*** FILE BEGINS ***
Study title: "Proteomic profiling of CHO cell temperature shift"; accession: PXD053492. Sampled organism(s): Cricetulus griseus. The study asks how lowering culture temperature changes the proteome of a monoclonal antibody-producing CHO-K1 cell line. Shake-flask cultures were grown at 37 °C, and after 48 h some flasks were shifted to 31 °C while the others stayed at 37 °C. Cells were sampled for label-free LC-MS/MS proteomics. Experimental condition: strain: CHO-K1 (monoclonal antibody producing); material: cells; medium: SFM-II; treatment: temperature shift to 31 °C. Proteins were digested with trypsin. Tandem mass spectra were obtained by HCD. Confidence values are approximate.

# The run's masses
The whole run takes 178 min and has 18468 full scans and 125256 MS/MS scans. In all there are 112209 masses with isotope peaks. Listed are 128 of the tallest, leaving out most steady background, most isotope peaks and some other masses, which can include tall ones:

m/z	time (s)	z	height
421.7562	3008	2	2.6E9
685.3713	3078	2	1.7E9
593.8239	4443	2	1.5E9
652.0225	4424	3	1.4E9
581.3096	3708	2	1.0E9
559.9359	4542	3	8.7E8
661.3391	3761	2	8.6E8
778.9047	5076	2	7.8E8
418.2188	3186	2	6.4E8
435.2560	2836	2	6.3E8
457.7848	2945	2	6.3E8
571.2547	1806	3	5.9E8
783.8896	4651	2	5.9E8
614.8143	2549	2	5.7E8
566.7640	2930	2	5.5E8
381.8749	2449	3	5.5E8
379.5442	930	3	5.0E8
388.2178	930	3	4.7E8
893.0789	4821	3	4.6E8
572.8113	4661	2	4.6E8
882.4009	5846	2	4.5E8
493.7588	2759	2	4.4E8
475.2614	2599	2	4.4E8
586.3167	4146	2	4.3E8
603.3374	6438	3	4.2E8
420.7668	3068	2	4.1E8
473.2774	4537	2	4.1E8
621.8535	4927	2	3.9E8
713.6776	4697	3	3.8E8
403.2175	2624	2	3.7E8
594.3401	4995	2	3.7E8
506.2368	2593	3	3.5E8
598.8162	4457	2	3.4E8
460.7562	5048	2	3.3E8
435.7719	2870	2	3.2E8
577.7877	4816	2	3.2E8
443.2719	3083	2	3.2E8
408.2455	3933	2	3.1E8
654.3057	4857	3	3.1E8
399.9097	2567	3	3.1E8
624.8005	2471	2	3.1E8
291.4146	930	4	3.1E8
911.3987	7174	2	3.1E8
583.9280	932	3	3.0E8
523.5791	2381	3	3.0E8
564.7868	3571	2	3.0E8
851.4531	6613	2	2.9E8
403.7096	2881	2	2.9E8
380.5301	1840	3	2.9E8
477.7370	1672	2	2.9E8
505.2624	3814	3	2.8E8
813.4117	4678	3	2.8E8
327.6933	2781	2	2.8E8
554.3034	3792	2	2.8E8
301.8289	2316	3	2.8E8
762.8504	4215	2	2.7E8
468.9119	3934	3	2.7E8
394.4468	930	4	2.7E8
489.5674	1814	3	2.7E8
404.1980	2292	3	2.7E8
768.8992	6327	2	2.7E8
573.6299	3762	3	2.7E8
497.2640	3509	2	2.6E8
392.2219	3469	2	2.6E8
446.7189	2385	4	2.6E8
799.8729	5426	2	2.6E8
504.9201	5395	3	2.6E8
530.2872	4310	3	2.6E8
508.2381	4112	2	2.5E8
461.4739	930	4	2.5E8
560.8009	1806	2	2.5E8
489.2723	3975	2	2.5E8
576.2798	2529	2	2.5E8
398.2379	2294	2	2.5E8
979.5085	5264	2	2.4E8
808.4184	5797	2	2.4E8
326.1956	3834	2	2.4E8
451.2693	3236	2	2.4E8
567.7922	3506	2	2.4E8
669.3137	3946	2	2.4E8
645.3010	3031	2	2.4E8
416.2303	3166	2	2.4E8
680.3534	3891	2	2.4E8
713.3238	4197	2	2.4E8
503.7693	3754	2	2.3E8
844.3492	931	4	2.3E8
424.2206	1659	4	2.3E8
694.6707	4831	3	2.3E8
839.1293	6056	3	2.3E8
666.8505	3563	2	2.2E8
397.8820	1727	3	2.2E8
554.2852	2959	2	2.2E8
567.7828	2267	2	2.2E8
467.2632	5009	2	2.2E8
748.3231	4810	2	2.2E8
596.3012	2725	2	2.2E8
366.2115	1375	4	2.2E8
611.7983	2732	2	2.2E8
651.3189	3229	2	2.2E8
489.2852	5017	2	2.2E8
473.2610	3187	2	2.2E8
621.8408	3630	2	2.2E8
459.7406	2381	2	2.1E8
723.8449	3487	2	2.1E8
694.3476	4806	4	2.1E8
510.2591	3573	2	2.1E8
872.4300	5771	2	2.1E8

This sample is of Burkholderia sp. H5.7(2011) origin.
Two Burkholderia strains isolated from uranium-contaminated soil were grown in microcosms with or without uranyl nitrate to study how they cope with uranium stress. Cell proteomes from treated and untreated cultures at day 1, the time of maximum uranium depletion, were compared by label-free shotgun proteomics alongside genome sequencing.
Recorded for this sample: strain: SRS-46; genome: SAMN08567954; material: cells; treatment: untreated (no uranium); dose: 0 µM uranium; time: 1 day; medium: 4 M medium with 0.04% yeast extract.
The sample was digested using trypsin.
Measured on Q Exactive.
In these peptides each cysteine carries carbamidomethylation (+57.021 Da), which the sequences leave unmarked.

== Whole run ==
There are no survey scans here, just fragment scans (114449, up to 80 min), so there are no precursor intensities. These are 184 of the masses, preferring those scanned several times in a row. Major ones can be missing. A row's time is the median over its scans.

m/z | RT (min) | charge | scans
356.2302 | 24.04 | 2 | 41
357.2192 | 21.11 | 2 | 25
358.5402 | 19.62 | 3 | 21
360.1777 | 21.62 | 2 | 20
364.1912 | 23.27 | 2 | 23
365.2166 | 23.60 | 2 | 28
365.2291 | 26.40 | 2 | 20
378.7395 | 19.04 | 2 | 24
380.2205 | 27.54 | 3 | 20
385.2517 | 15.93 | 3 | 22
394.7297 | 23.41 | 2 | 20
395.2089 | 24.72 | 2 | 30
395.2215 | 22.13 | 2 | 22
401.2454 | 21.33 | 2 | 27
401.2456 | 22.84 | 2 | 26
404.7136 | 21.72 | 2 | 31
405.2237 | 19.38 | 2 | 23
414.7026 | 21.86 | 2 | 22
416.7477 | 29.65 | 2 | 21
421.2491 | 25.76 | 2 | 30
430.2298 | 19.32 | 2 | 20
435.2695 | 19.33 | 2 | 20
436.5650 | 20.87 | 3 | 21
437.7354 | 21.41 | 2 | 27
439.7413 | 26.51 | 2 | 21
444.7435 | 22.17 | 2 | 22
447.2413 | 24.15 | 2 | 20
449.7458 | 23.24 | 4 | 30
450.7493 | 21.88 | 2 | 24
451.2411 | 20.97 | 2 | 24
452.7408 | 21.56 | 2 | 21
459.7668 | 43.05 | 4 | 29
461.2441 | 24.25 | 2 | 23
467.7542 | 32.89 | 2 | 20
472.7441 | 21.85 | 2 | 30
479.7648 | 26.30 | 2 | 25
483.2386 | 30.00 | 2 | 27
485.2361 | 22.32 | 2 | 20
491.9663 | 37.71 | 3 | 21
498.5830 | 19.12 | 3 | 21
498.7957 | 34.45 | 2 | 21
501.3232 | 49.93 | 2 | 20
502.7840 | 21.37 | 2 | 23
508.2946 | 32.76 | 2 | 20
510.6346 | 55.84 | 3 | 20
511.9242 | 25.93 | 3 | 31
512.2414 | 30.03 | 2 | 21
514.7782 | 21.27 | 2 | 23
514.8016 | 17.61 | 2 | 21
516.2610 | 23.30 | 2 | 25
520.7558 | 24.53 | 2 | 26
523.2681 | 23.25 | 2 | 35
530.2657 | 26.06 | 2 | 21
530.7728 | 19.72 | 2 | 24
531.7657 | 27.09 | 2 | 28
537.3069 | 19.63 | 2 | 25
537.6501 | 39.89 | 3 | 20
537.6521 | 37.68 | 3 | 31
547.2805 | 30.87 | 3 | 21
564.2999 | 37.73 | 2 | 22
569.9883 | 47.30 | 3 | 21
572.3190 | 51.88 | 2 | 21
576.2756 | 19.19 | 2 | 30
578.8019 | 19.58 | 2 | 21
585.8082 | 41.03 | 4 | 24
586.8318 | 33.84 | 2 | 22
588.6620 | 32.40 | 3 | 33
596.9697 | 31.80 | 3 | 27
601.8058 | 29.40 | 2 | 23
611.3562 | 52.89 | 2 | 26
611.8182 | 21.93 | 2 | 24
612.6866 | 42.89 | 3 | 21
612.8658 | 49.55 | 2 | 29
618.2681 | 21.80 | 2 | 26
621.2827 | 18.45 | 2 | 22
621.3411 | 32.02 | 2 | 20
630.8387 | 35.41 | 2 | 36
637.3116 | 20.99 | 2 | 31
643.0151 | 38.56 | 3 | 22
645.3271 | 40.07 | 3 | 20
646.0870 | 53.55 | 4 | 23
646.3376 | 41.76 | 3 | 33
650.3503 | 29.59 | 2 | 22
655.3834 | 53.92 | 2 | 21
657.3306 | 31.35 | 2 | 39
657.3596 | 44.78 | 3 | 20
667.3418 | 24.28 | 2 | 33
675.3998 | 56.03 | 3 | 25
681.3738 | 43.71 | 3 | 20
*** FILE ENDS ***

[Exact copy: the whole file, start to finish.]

Study title: "Proteomic profiling of CHO cell temperature shift"; accession: PXD053492. Sampled organism(s): Cricetulus griseus. The study asks how lowering culture temperature changes the proteome of a monoclonal antibody-producing CHO-K1 cell line. Shake-flask cultures were grown at 37 °C, and after 48 h some flasks were shifted to 31 °C while the others stayed at 37 °C. Cells were sampled for label-free LC-MS/MS proteomics. Experimental condition: strain: CHO-K1 (monoclonal antibody producing); material: cells; medium: SFM-II; treatment: temperature shift to 31 °C. Proteins were digested with trypsin. Tandem mass spectra were obtained by HCD. Confidence values are approximate.

# The run's masses
The whole run takes 178 min and has 18468 full scans and 125256 MS/MS scans. In all there are 112209 masses with isotope peaks. Listed are 128 of the tallest, leaving out most steady background, most isotope peaks and some other masses, which can include tall ones:

m/z	time (s)	z	height
421.7562	3008	2	2.6E9
685.3713	3078	2	1.7E9
593.8239	4443	2	1.5E9
652.0225	4424	3	1.4E9
581.3096	3708	2	1.0E9
559.9359	4542	3	8.7E8
661.3391	3761	2	8.6E8
778.9047	5076	2	7.8E8
418.2188	3186	2	6.4E8
435.2560	2836	2	6.3E8
457.7848	2945	2	6.3E8
571.2547	1806	3	5.9E8
783.8896	4651	2	5.9E8
614.8143	2549	2	5.7E8
566.7640	2930	2	5.5E8
381.8749	2449	3	5.5E8
379.5442	930	3	5.0E8
388.2178	930	3	4.7E8
893.0789	4821	3	4.6E8
572.8113	4661	2	4.6E8
882.4009	5846	2	4.5E8
493.7588	2759	2	4.4E8
475.2614	2599	2	4.4E8
586.3167	4146	2	4.3E8
603.3374	6438	3	4.2E8
420.7668	3068	2	4.1E8
473.2774	4537	2	4.1E8
621.8535	4927	2	3.9E8
713.6776	4697	3	3.8E8
403.2175	2624	2	3.7E8
594.3401	4995	2	3.7E8
506.2368	2593	3	3.5E8
598.8162	4457	2	3.4E8
460.7562	5048	2	3.3E8
435.7719	2870	2	3.2E8
577.7877	4816	2	3.2E8
443.2719	3083	2	3.2E8
408.2455	3933	2	3.1E8
654.3057	4857	3	3.1E8
399.9097	2567	3	3.1E8
624.8005	2471	2	3.1E8
291.4146	930	4	3.1E8
911.3987	7174	2	3.1E8
583.9280	932	3	3.0E8
523.5791	2381	3	3.0E8
564.7868	3571	2	3.0E8
851.4531	6613	2	2.9E8
403.7096	2881	2	2.9E8
380.5301	1840	3	2.9E8
477.7370	1672	2	2.9E8
505.2624	3814	3	2.8E8
813.4117	4678	3	2.8E8
327.6933	2781	2	2.8E8
554.3034	3792	2	2.8E8
301.8289	2316	3	2.8E8
762.8504	4215	2	2.7E8
468.9119	3934	3	2.7E8
394.4468	930	4	2.7E8
489.5674	1814	3	2.7E8
404.1980	2292	3	2.7E8
768.8992	6327	2	2.7E8
573.6299	3762	3	2.7E8
497.2640	3509	2	2.6E8
392.2219	3469	2	2.6E8
446.7189	2385	4	2.6E8
799.8729	5426	2	2.6E8
504.9201	5395	3	2.6E8
530.2872	4310	3	2.6E8
508.2381	4112	2	2.5E8
461.4739	930	4	2.5E8
560.8009	1806	2	2.5E8
489.2723	3975	2	2.5E8
576.2798	2529	2	2.5E8
398.2379	2294	2	2.5E8
979.5085	5264	2	2.4E8
808.4184	5797	2	2.4E8
326.1956	3834	2	2.4E8
451.2693	3236	2	2.4E8
567.7922	3506	2	2.4E8
669.3137	3946	2	2.4E8
645.3010	3031	2	2.4E8
416.2303	3166	2	2.4E8
680.3534	3891	2	2.4E8
713.3238	4197	2	2.4E8
503.7693	3754	2	2.3E8
844.3492	931	4	2.3E8
424.2206	1659	4	2.3E8
694.6707	4831	3	2.3E8
839.1293	6056	3	2.3E8
666.8505	3563	2	2.2E8
397.8820	1727	3	2.2E8
554.2852	2959	2	2.2E8
567.7828	2267	2	2.2E8
467.2632	5009	2	2.2E8
748.3231	4810	2	2.2E8
596.3012	2725	2	2.2E8
366.2115	1375	4	2.2E8
611.7983	2732	2	2.2E8
651.3189	3229	2	2.2E8
489.2852	5017	2	2.2E8
473.2610	3187	2	2.2E8
621.8408	3630	2	2.2E8
459.7406	2381	2	2.1E8
723.8449	3487	2	2.1E8
694.3476	4806	4	2.1E8
510.2591	3573	2	2.1E8
872.4300	5771	2	2.1E8

This sample is of Burkholderia sp. H5.7(2011) origin.
Two Burkholderia strains isolated from uranium-contaminated soil were grown in microcosms with or without uranyl nitrate to study how they cope with uranium stress. Cell proteomes from treated and untreated cultures at day 1, the time of maximum uranium depletion, were compared by label-free shotgun proteomics alongside genome sequencing.
Recorded for this sample: strain: SRS-46; genome: SAMN08567954; material: cells; treatment: untreated (no uranium); dose: 0 µM uranium; time: 1 day; medium: 4 M medium with 0.04% yeast extract.
The sample was digested using trypsin.
Measured on Q Exactive.
In these peptides each cysteine carries carbamidomethylation (+57.021 Da), which the sequences leave unmarked.

== Whole run ==
There are no survey scans here, just fragment scans (114449, up to 80 min), so there are no precursor intensities. These are 184 of the masses, preferring those scanned several times in a row. Major ones can be missing. A row's time is the median over its scans.

m/z | RT (min) | charge | scans
356.2302 | 24.04 | 2 | 41
357.2192 | 21.11 | 2 | 25
358.5402 | 19.62 | 3 | 21
360.1777 | 21.62 | 2 | 20
364.1912 | 23.27 | 2 | 23
365.2166 | 23.60 | 2 | 28
365.2291 | 26.40 | 2 | 20
378.7395 | 19.04 | 2 | 24
380.2205 | 27.54 | 3 | 20
385.2517 | 15.93 | 3 | 22
394.7297 | 23.41 | 2 | 20
395.2089 | 24.72 | 2 | 30
395.2215 | 22.13 | 2 | 22
401.2454 | 21.33 | 2 | 27
401.2456 | 22.84 | 2 | 26
404.7136 | 21.72 | 2 | 31
405.2237 | 19.38 | 2 | 23
414.7026 | 21.86 | 2 | 22
416.7477 | 29.65 | 2 | 21
421.2491 | 25.76 | 2 | 30
430.2298 | 19.32 | 2 | 20
435.2695 | 19.33 | 2 | 20
436.5650 | 20.87 | 3 | 21
437.7354 | 21.41 | 2 | 27
439.7413 | 26.51 | 2 | 21
444.7435 | 22.17 | 2 | 22
447.2413 | 24.15 | 2 | 20
449.7458 | 23.24 | 4 | 30
450.7493 | 21.88 | 2 | 24
451.2411 | 20.97 | 2 | 24
452.7408 | 21.56 | 2 | 21
459.7668 | 43.05 | 4 | 29
461.2441 | 24.25 | 2 | 23
467.7542 | 32.89 | 2 | 20
472.7441 | 21.85 | 2 | 30
479.7648 | 26.30 | 2 | 25
483.2386 | 30.00 | 2 | 27
485.2361 | 22.32 | 2 | 20
491.9663 | 37.71 | 3 | 21
498.5830 | 19.12 | 3 | 21
498.7957 | 34.45 | 2 | 21
501.3232 | 49.93 | 2 | 20
502.7840 | 21.37 | 2 | 23
508.2946 | 32.76 | 2 | 20
510.6346 | 55.84 | 3 | 20
511.9242 | 25.93 | 3 | 31
512.2414 | 30.03 | 2 | 21
514.7782 | 21.27 | 2 | 23
514.8016 | 17.61 | 2 | 21
516.2610 | 23.30 | 2 | 25
520.7558 | 24.53 | 2 | 26
523.2681 | 23.25 | 2 | 35
530.2657 | 26.06 | 2 | 21
530.7728 | 19.72 | 2 | 24
531.7657 | 27.09 | 2 | 28
537.3069 | 19.63 | 2 | 25
537.6501 | 39.89 | 3 | 20
537.6521 | 37.68 | 3 | 31
547.2805 | 30.87 | 3 | 21
564.2999 | 37.73 | 2 | 22
569.9883 | 47.30 | 3 | 21
572.3190 | 51.88 | 2 | 21
576.2756 | 19.19 | 2 | 30
578.8019 | 19.58 | 2 | 21
585.8082 | 41.03 | 4 | 24
586.8318 | 33.84 | 2 | 22
588.6620 | 32.40 | 3 | 33
596.9697 | 31.80 | 3 | 27
601.8058 | 29.40 | 2 | 23
611.3562 | 52.89 | 2 | 26
611.8182 | 21.93 | 2 | 24
612.6866 | 42.89 | 3 | 21
612.8658 | 49.55 | 2 | 29
618.2681 | 21.80 | 2 | 26
621.2827 | 18.45 | 2 | 22
621.3411 | 32.02 | 2 | 20
630.8387 | 35.41 | 2 | 36
637.3116 | 20.99 | 2 | 31
643.0151 | 38.56 | 3 | 22
645.3271 | 40.07 | 3 | 20
646.0870 | 53.55 | 4 | 23
646.3376 | 41.76 | 3 | 33
650.3503 | 29.59 | 2 | 22
655.3834 | 53.92 | 2 | 21
657.3306 | 31.35 | 2 | 39
657.3596 | 44.78 | 3 | 20
667.3418 | 24.28 | 2 | 33
675.3998 | 56.03 | 3 | 25
681.3738 | 43.71 | 3 | 20